The Aluminum and Color Wheel Christmas
The fifty year old photo of my family’s old aluminum Christmas tree includes a surprise. A small and almost undetectable child in red and white striped pajamas sits beside, and almost under, the artificial tree. His wide eyes reveal he is oblivious to the nearby photographer, instead absorbed within the shimmering silveriness surrounding him.
It’s me, or at least a much younger and nostalgic version of me. I loved that tacky metallic tree. For Christmas 1965 we set it up in front of our home’s living room picture window and trimmed it with cheap glass ornaments. And then, we plugged a vintage color wheel into the outlet on the wall and watched as it flooded the tree with alternating red, green, blue, and yellow streams of light generated by vinyl panels rotating slowly over an electric bulb.
The memory seems rich, but the real time moment probably was not. My father, an Air Force sergeant, was gone on a long term overseas assignment in Saigon, Viet Nam, as the American war effort there escalated. Military rules at the time did not permit us to stay in the Hill Air Force Base, Utah, housing where we had lived for three years. As a result, the rest of the family- my mother, two sisters, brother, and me- had to relocate.
My mother, a devoted homemaker without a lot of money and with no independent source of income, scrambled and eventually found us an inexpensive rental house on Airlane Drive just off the base in the small town of Clearfield. The little subdivision was developed in the early 1950s and featured tidy 1,000 square foot box houses with three bedrooms and a bath. After World War II, realtors had aggressively marketed the area to GIs returning from war and seeking to settle in and procreate. Most of the second generation of residents, like us, were tenants of the original owners.
As she always did during the transient Air Force existence that defined her marriage, Mom tried to turn our latest temporary domicile into a cozy home. We got a collie puppy named Laddie and my siblings settled into schools just down the road. For Christmas, we sprayed white tree-flock from aerosol cans to stencil holiday scenes of Santa, holly, candy canes, bells, and an angel on our front window. We pulled the aluminum tree out of storage boxes and set the color wheel right next to it. The sincere but meager decorations matched our meager economic means.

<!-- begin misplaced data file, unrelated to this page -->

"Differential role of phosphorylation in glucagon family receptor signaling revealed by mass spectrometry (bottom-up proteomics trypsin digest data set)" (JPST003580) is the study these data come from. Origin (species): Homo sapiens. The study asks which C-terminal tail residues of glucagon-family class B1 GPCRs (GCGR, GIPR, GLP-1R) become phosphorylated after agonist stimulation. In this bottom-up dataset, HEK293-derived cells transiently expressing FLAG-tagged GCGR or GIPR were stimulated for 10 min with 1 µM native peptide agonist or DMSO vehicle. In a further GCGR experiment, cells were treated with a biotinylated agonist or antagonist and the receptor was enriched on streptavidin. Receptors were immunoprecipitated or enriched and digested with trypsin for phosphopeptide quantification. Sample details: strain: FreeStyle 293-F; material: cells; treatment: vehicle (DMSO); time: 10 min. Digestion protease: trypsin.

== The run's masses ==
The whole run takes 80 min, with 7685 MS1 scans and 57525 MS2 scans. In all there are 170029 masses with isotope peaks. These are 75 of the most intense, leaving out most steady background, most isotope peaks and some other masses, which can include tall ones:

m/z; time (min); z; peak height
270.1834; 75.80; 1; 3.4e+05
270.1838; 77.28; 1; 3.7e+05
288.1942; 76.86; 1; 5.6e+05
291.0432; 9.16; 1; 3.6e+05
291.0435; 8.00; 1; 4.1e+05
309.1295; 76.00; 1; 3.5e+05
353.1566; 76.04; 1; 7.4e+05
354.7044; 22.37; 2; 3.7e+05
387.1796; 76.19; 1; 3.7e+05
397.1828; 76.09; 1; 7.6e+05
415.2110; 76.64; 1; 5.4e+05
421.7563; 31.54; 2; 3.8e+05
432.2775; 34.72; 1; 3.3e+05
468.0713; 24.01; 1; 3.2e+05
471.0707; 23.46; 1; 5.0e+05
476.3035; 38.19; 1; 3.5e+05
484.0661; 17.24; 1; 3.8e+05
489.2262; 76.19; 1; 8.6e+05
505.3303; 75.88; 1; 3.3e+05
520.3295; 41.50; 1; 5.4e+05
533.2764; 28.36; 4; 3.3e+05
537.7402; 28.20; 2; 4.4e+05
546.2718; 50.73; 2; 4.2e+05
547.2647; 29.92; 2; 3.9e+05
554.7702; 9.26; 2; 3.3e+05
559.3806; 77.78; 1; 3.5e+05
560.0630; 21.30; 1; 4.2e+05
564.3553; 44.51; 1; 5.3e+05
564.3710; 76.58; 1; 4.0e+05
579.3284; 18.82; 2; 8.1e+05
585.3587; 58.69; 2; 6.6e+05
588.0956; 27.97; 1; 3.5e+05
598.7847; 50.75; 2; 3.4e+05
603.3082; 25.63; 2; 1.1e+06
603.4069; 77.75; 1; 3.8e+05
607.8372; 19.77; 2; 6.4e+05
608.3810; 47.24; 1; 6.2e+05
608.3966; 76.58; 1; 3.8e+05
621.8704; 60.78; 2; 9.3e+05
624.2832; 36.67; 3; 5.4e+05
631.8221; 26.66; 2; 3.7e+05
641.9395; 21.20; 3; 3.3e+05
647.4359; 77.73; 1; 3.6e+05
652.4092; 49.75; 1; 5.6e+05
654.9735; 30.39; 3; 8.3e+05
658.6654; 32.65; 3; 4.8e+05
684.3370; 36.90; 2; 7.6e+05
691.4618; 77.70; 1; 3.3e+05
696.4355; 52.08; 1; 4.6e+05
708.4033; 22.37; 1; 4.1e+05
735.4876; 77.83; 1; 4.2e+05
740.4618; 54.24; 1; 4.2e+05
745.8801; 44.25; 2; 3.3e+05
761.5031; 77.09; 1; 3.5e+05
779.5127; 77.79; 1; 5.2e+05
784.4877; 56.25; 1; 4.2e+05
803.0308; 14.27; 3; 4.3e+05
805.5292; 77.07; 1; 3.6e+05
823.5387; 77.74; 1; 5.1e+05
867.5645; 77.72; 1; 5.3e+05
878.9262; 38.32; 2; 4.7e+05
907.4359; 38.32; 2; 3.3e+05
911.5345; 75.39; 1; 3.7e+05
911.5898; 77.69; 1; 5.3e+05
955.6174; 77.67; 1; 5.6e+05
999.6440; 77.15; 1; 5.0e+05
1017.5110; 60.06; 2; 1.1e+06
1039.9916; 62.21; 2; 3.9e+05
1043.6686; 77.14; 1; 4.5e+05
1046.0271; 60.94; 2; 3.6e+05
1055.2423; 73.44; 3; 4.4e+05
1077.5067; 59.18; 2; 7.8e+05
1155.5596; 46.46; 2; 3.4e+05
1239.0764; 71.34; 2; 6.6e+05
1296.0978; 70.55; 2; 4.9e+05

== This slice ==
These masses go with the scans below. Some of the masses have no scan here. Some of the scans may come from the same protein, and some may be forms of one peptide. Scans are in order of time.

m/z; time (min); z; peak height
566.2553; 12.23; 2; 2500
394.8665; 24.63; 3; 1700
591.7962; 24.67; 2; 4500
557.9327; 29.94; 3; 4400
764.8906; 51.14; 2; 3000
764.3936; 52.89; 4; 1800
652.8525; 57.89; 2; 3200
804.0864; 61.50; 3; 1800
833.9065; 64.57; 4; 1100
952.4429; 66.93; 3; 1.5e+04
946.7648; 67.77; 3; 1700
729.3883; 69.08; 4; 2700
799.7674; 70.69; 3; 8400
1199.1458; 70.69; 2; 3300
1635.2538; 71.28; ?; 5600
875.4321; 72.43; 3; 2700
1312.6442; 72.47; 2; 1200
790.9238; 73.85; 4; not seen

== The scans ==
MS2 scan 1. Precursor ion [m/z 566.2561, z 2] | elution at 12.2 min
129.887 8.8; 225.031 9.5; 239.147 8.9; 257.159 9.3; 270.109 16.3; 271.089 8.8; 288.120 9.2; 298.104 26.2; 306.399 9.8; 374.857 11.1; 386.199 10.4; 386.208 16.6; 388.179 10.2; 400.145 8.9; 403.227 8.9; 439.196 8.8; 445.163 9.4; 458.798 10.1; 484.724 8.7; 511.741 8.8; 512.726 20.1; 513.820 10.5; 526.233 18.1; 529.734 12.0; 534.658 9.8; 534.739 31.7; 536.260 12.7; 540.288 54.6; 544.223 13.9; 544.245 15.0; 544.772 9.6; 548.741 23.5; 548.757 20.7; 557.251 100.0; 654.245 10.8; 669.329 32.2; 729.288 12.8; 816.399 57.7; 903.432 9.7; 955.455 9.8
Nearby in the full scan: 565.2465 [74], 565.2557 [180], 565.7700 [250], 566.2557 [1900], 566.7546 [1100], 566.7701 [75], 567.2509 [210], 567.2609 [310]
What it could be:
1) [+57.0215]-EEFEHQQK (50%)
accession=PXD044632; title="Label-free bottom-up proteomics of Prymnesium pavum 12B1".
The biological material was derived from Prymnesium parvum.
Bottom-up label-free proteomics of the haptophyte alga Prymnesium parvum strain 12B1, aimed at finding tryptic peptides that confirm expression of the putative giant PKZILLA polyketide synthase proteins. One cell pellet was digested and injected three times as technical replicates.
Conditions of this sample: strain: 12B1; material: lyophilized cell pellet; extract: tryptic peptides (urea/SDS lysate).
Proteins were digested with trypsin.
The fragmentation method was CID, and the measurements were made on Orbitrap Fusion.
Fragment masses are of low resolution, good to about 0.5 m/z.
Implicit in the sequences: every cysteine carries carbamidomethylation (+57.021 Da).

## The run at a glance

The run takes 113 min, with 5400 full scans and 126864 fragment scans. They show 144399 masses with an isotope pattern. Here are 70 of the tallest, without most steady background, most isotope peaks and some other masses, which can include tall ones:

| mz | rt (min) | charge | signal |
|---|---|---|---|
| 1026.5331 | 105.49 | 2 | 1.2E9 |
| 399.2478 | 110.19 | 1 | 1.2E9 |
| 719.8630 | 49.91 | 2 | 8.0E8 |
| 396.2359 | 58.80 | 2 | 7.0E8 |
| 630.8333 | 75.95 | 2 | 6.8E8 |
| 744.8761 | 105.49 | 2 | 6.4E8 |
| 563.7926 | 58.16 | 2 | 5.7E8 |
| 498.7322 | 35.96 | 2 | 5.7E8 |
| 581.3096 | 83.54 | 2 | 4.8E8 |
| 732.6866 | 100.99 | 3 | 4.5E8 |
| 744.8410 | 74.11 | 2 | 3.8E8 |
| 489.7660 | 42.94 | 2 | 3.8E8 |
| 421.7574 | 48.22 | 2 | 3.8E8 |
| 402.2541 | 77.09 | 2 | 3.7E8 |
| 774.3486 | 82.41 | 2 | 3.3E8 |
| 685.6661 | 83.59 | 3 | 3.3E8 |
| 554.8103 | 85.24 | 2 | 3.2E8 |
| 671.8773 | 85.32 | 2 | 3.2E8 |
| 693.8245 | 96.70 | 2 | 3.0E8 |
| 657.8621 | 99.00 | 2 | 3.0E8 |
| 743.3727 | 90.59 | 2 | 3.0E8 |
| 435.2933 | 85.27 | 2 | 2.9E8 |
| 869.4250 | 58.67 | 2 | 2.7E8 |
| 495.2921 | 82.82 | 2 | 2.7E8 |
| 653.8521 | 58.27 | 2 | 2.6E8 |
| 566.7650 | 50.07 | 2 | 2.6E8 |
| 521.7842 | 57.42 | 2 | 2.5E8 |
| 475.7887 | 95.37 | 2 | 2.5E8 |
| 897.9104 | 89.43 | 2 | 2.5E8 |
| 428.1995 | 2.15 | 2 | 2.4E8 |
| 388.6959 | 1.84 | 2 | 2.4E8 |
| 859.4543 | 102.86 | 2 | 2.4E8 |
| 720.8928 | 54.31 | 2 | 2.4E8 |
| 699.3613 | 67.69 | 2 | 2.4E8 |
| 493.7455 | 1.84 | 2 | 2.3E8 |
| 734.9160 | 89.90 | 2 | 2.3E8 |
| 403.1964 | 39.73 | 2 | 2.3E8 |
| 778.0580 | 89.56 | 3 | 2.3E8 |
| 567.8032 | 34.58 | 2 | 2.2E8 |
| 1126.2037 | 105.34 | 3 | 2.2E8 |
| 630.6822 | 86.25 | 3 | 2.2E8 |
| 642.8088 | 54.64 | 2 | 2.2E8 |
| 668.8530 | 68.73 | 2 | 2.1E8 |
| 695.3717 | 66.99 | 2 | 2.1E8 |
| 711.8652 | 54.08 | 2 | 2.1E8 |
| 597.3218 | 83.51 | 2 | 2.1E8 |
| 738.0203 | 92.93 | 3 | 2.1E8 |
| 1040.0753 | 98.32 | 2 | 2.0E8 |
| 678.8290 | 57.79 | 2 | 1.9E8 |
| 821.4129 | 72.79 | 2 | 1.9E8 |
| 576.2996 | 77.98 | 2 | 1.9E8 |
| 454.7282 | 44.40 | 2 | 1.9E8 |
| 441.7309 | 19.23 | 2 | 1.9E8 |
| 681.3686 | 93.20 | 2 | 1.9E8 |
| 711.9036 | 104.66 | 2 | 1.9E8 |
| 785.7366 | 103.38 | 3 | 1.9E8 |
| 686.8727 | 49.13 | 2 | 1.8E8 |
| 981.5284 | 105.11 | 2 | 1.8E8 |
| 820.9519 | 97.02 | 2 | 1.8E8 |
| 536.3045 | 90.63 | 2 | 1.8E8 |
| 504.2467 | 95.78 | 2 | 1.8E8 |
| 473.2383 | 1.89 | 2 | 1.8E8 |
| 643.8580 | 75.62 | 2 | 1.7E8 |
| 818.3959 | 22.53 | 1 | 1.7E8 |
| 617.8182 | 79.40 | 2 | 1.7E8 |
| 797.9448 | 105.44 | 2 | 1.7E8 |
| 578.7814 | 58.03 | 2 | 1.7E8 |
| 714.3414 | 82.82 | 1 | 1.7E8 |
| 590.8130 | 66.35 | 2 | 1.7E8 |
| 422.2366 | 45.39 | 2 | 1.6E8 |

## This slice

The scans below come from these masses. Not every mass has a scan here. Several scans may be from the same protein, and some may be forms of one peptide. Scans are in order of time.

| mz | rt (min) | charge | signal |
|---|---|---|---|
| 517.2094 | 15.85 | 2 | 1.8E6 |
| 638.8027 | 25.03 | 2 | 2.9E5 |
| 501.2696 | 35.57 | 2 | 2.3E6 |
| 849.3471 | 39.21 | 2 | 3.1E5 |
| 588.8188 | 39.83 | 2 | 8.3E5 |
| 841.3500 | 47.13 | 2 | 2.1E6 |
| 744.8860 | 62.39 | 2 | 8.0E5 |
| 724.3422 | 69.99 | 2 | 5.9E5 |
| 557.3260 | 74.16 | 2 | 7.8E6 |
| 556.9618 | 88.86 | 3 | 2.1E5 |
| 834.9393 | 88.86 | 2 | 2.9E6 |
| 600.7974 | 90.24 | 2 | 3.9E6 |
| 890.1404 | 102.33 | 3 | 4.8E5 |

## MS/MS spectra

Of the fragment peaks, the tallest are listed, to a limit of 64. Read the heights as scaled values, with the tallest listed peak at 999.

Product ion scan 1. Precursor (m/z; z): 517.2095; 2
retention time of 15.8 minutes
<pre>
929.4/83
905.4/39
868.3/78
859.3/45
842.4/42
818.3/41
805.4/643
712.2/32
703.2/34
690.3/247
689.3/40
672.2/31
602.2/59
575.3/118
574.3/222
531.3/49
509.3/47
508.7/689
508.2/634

Aluminum trees and color wheels were all the rage in the middle years of the last century. A Wisconsin company perfected an inexpensive version of the factory fabricated tannenbaum, cleverly called it “Evergleam,” and took it to market in 1959. They were sleek, sparkly, and never made a dried-up needle mess. They also captured the spirit of the emerging space age, when names like Sputnik, Gagarin, Shepard, and Glenn sparked the imagination and dominated the headlines.
Our color wheel complimented our Evergleam tree. A small and simple device, kin to the basic equipment used to bring theatrical productions to life, it poured cascades of holiday colors onto the tree. The tree returned the compliment by bouncing shards of reflected light from its metallic branches and piercing the frigid winter darkness of the shortest days of the year.
The best place to view, or even better to be part of, the festive glow was right by the tree, which is where the fifty year old photo finds the five year old me. I would sit by the tree for hours, ideally in the dark, and watch the reflected beams dance around the room. I would put my head under the tree, and imagine I was a miniature astronaut elf, jumping off the top branches, careening from one ornament planet to another, and splashing down in a sea of wrapped presents. It was the closest a five year old boy could get to magic at the time.
But alas, magic has a painfully short shelf life. After the wildly-popular 1965 animated television special “A Charlie Brown Christmas” depicted aluminum trees quite harshly, the last Evergleam was produced a mere five years later. My family suffered a similar fate, on a similar timeline. By 1970, our collie had died, my father left us for a new wife and family, my parents divorced, and our once-happy family was broken into pieces, living in three different places in two different states.
My beloved holiday decor also was the ghost of Christmas future, a metaphor for the times just ahead…spinning instead of calm…alternating shades of dark and bright…out with the old and in with the new. Such are the philosophical ruminations of an older man looking backwards and trying to connect life’s dots, long after the five year old boy in him has departed.
The young boy in striped pajamas, however, is never too far away. He does not remember the presents he received in December 1965, but he cherishes the loving and laughing holiday voices of his mother, sisters, and brother. And he drinks deeply from the abundant well of joy that still flows so freely from a simple aluminum tree and a Christmas color wheel.
NOTE: This article was published on the blog The Boy Monk on December 25, 2018